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DIABETES: a chronic, lifelong medical condition which occurs when the pancreas fails to produce sufficient insulin or the body develops a resistance to the action of its own insulin. (ARC 2017)

Type 1: is an auto-immune disease that often develops in childhood, and requires lifelong treatment with insulin.
Type 2: is more commonly recognised in adulthood, and requires a combination of diet, exercise, medication and sometimes insulin.

Symptoms of HYPOglyceamia include: sweating, pallor, rapid pulse, shaking, trembling or weakness, hunger, dizziness, headache, mood changes, confusion, inability to concentrate, slurred speech, unresponsive, seizure

Symptoms of HYPERglyceamia include: excessive thirst, frequent urination, dry skin/mouth, rapid pulse, nausea and vomiting, rapid breathing fruity sweet smell of acetone on the breath, confusion/ deteriorating level of consciousness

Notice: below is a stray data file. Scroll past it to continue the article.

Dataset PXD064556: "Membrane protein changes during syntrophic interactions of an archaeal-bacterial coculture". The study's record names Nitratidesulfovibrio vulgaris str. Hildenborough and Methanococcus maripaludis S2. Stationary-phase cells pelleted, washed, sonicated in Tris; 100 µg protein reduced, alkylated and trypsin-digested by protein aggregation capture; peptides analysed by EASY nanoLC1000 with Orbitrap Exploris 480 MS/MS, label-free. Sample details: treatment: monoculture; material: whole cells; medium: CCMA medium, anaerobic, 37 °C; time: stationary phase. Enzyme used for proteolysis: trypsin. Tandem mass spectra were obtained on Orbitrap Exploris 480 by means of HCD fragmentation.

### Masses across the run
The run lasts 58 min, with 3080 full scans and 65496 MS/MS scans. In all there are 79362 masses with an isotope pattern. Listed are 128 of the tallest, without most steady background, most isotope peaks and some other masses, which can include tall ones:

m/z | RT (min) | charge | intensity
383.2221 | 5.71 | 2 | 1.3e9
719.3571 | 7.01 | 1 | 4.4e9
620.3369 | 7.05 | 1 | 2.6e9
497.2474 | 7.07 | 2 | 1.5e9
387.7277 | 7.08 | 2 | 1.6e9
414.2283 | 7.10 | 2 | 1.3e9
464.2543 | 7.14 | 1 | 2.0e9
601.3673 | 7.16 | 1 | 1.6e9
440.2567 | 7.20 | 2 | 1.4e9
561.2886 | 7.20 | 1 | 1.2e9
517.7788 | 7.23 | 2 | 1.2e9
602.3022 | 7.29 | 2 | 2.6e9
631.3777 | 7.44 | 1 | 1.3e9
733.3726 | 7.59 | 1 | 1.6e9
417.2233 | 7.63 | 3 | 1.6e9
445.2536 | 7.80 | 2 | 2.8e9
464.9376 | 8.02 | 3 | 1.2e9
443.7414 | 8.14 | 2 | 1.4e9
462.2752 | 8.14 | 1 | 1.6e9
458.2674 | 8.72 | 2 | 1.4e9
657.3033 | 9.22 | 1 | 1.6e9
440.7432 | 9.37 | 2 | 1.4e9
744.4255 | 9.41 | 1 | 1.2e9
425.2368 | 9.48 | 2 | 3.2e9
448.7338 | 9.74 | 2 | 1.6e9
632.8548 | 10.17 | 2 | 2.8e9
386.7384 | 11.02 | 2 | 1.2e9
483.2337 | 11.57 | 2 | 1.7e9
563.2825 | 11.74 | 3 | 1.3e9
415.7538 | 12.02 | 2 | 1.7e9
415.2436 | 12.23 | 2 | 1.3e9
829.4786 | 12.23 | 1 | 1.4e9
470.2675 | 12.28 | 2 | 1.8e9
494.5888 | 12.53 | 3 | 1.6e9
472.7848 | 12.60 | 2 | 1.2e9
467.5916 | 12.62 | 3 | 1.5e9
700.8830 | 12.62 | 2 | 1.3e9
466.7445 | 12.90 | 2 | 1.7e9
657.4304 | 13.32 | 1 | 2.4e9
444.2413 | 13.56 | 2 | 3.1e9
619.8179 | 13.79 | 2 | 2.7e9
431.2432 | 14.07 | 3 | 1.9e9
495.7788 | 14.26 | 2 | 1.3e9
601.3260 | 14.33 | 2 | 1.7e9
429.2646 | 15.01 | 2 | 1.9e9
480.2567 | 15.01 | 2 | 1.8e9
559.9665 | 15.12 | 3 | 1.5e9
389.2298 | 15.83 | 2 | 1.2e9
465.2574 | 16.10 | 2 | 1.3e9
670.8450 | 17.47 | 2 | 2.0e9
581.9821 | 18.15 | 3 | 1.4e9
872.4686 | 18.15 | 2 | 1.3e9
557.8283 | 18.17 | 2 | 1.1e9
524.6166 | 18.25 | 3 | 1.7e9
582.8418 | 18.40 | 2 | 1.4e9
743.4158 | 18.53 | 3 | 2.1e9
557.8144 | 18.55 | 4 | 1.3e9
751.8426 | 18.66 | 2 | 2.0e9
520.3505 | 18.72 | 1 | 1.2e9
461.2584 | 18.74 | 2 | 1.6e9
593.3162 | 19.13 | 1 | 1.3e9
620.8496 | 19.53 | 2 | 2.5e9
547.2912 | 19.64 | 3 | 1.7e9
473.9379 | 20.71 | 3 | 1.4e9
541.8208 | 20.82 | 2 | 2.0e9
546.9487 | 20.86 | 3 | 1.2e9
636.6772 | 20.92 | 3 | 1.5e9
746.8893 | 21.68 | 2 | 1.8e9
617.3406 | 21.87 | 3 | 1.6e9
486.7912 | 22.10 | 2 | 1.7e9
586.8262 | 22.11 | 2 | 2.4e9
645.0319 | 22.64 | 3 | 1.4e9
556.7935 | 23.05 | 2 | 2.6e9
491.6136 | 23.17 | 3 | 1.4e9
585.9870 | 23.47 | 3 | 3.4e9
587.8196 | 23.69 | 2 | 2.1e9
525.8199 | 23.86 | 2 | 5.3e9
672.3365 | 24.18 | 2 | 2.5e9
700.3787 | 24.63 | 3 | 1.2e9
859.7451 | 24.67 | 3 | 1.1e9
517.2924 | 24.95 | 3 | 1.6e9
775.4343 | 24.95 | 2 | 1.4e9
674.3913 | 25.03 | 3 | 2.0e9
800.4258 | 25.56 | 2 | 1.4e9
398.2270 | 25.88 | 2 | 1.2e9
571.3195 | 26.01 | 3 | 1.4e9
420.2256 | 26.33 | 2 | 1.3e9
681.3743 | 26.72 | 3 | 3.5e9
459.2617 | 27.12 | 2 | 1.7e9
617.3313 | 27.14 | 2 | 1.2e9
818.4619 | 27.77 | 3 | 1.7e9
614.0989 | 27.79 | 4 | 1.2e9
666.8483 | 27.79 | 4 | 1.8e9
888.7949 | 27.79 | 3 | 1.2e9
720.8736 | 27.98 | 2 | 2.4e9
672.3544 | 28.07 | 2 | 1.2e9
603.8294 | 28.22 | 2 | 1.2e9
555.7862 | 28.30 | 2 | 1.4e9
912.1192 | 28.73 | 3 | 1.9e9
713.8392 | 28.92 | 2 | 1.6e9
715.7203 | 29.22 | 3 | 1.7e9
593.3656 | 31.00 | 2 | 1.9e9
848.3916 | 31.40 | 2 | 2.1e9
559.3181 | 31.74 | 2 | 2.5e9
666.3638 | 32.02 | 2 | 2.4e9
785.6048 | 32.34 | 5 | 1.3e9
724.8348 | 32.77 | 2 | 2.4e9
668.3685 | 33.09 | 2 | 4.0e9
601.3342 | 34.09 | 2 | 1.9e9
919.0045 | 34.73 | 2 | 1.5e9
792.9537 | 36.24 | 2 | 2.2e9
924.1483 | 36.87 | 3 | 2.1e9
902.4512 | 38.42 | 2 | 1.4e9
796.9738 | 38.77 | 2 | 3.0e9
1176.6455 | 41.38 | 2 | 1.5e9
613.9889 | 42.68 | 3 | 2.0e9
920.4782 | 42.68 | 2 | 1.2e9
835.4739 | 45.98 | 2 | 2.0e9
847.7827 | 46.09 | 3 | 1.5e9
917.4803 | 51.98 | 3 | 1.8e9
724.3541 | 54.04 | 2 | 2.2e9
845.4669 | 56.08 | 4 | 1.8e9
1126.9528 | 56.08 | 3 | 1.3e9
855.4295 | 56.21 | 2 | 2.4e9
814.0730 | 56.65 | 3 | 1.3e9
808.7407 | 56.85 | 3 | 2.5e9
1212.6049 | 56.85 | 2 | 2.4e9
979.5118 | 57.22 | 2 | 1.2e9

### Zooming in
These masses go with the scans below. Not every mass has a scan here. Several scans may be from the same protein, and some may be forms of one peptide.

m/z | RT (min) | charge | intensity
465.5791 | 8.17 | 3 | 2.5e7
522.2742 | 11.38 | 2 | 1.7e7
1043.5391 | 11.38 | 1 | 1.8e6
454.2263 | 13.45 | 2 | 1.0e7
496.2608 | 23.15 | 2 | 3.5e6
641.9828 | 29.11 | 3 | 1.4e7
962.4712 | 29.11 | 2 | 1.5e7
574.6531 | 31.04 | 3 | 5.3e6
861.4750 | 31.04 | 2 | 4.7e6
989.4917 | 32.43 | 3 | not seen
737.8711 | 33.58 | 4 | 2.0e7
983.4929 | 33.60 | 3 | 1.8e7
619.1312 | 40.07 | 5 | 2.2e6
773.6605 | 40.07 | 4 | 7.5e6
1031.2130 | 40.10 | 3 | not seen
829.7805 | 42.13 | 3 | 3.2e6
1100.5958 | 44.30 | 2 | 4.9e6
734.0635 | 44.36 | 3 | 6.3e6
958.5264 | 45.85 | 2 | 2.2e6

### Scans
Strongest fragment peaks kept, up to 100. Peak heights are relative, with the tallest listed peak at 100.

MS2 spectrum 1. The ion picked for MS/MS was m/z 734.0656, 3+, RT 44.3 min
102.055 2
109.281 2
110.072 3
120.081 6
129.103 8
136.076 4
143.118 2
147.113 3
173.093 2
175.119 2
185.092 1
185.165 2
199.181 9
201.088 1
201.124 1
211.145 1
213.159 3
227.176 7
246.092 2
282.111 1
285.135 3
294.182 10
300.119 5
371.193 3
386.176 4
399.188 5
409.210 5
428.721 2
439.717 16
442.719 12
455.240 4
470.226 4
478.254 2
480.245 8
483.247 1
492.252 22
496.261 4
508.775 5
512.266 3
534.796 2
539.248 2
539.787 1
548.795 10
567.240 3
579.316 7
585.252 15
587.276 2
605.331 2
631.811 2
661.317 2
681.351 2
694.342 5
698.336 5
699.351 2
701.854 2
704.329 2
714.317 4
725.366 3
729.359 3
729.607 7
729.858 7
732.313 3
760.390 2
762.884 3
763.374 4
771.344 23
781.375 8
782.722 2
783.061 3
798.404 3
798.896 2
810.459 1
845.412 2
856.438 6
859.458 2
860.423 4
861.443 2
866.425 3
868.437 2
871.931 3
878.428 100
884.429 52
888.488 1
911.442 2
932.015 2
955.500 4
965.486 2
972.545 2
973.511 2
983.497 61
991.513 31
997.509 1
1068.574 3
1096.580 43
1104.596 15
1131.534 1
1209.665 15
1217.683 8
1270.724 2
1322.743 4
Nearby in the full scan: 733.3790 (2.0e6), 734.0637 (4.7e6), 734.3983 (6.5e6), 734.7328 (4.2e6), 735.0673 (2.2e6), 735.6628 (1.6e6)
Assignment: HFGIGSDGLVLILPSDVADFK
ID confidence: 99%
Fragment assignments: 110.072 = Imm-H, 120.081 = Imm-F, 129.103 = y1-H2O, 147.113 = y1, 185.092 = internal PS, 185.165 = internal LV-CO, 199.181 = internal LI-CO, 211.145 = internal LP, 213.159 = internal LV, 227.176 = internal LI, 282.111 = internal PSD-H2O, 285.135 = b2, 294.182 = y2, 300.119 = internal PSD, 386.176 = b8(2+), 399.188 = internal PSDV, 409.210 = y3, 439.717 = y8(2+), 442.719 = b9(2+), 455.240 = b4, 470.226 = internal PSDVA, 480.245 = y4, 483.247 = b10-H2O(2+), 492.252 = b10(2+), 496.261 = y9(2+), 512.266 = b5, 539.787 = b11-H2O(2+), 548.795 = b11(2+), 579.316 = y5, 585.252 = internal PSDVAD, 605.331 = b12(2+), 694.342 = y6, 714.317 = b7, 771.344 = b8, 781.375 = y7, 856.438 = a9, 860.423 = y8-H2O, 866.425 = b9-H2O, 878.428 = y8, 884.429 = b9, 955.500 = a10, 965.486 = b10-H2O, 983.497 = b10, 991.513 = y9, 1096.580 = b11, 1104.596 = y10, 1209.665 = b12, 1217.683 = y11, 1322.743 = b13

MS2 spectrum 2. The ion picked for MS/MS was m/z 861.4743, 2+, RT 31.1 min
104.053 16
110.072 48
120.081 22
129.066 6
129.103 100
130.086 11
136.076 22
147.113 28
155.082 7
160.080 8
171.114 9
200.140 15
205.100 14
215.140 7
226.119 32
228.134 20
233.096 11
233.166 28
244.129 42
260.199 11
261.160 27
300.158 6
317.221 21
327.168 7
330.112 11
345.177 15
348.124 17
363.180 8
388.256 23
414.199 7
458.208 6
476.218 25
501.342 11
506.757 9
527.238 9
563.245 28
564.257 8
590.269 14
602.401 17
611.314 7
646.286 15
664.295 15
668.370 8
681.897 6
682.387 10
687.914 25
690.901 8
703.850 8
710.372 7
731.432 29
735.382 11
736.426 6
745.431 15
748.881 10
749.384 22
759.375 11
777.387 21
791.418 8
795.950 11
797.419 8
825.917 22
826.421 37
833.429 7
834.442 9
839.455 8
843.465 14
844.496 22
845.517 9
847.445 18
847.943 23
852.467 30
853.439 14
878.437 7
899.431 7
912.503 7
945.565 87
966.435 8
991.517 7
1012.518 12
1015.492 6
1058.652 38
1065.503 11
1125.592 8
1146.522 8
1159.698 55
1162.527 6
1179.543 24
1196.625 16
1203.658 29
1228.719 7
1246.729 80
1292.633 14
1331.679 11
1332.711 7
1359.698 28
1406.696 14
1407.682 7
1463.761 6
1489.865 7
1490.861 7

Treatment: HYPOglycaemia

  1. Stop any exercise- rest and reassure

  2. Check blood sugar level if monitor available

  3. If the patient is able to follow simple commands and swallow, give simple

    carbohydrates (eg: jelly beans, sugary drinks, etc)

  4. If patient is unresponsive, place in recovery position and rub simple

    carbohydrates into buccal lining (pre-chewed or gels)

  5. Monitor for improvement – symptoms resolution expected within 15 min

  6. Pre-empt onset of shock- treat for environment

  7. Follow-up with complex carbohydrates (eg: sandwich, rice, etc)

Special Note: Never give Insulin to a Diabetic Patient as a First responder


HYPO: Consider: For known diabetics, monitor resolved hypo for 24hrs (provided patient does not have compounding issues- eg: trauma). Consider evac for relapse or first-time presentations Rapid: If patient shows no signs of improvement, relapses, has altered level of consciousness (including persistent behavioural changes) or becomes unresponsive

HYPER: Consider: All T2/NIDDM patients experiencing hyper in a wilderness setting; monitor T1/IDDM regularly and consult/manage according to diabetes action plan Rapid: Altered level of consciousness, unresponsive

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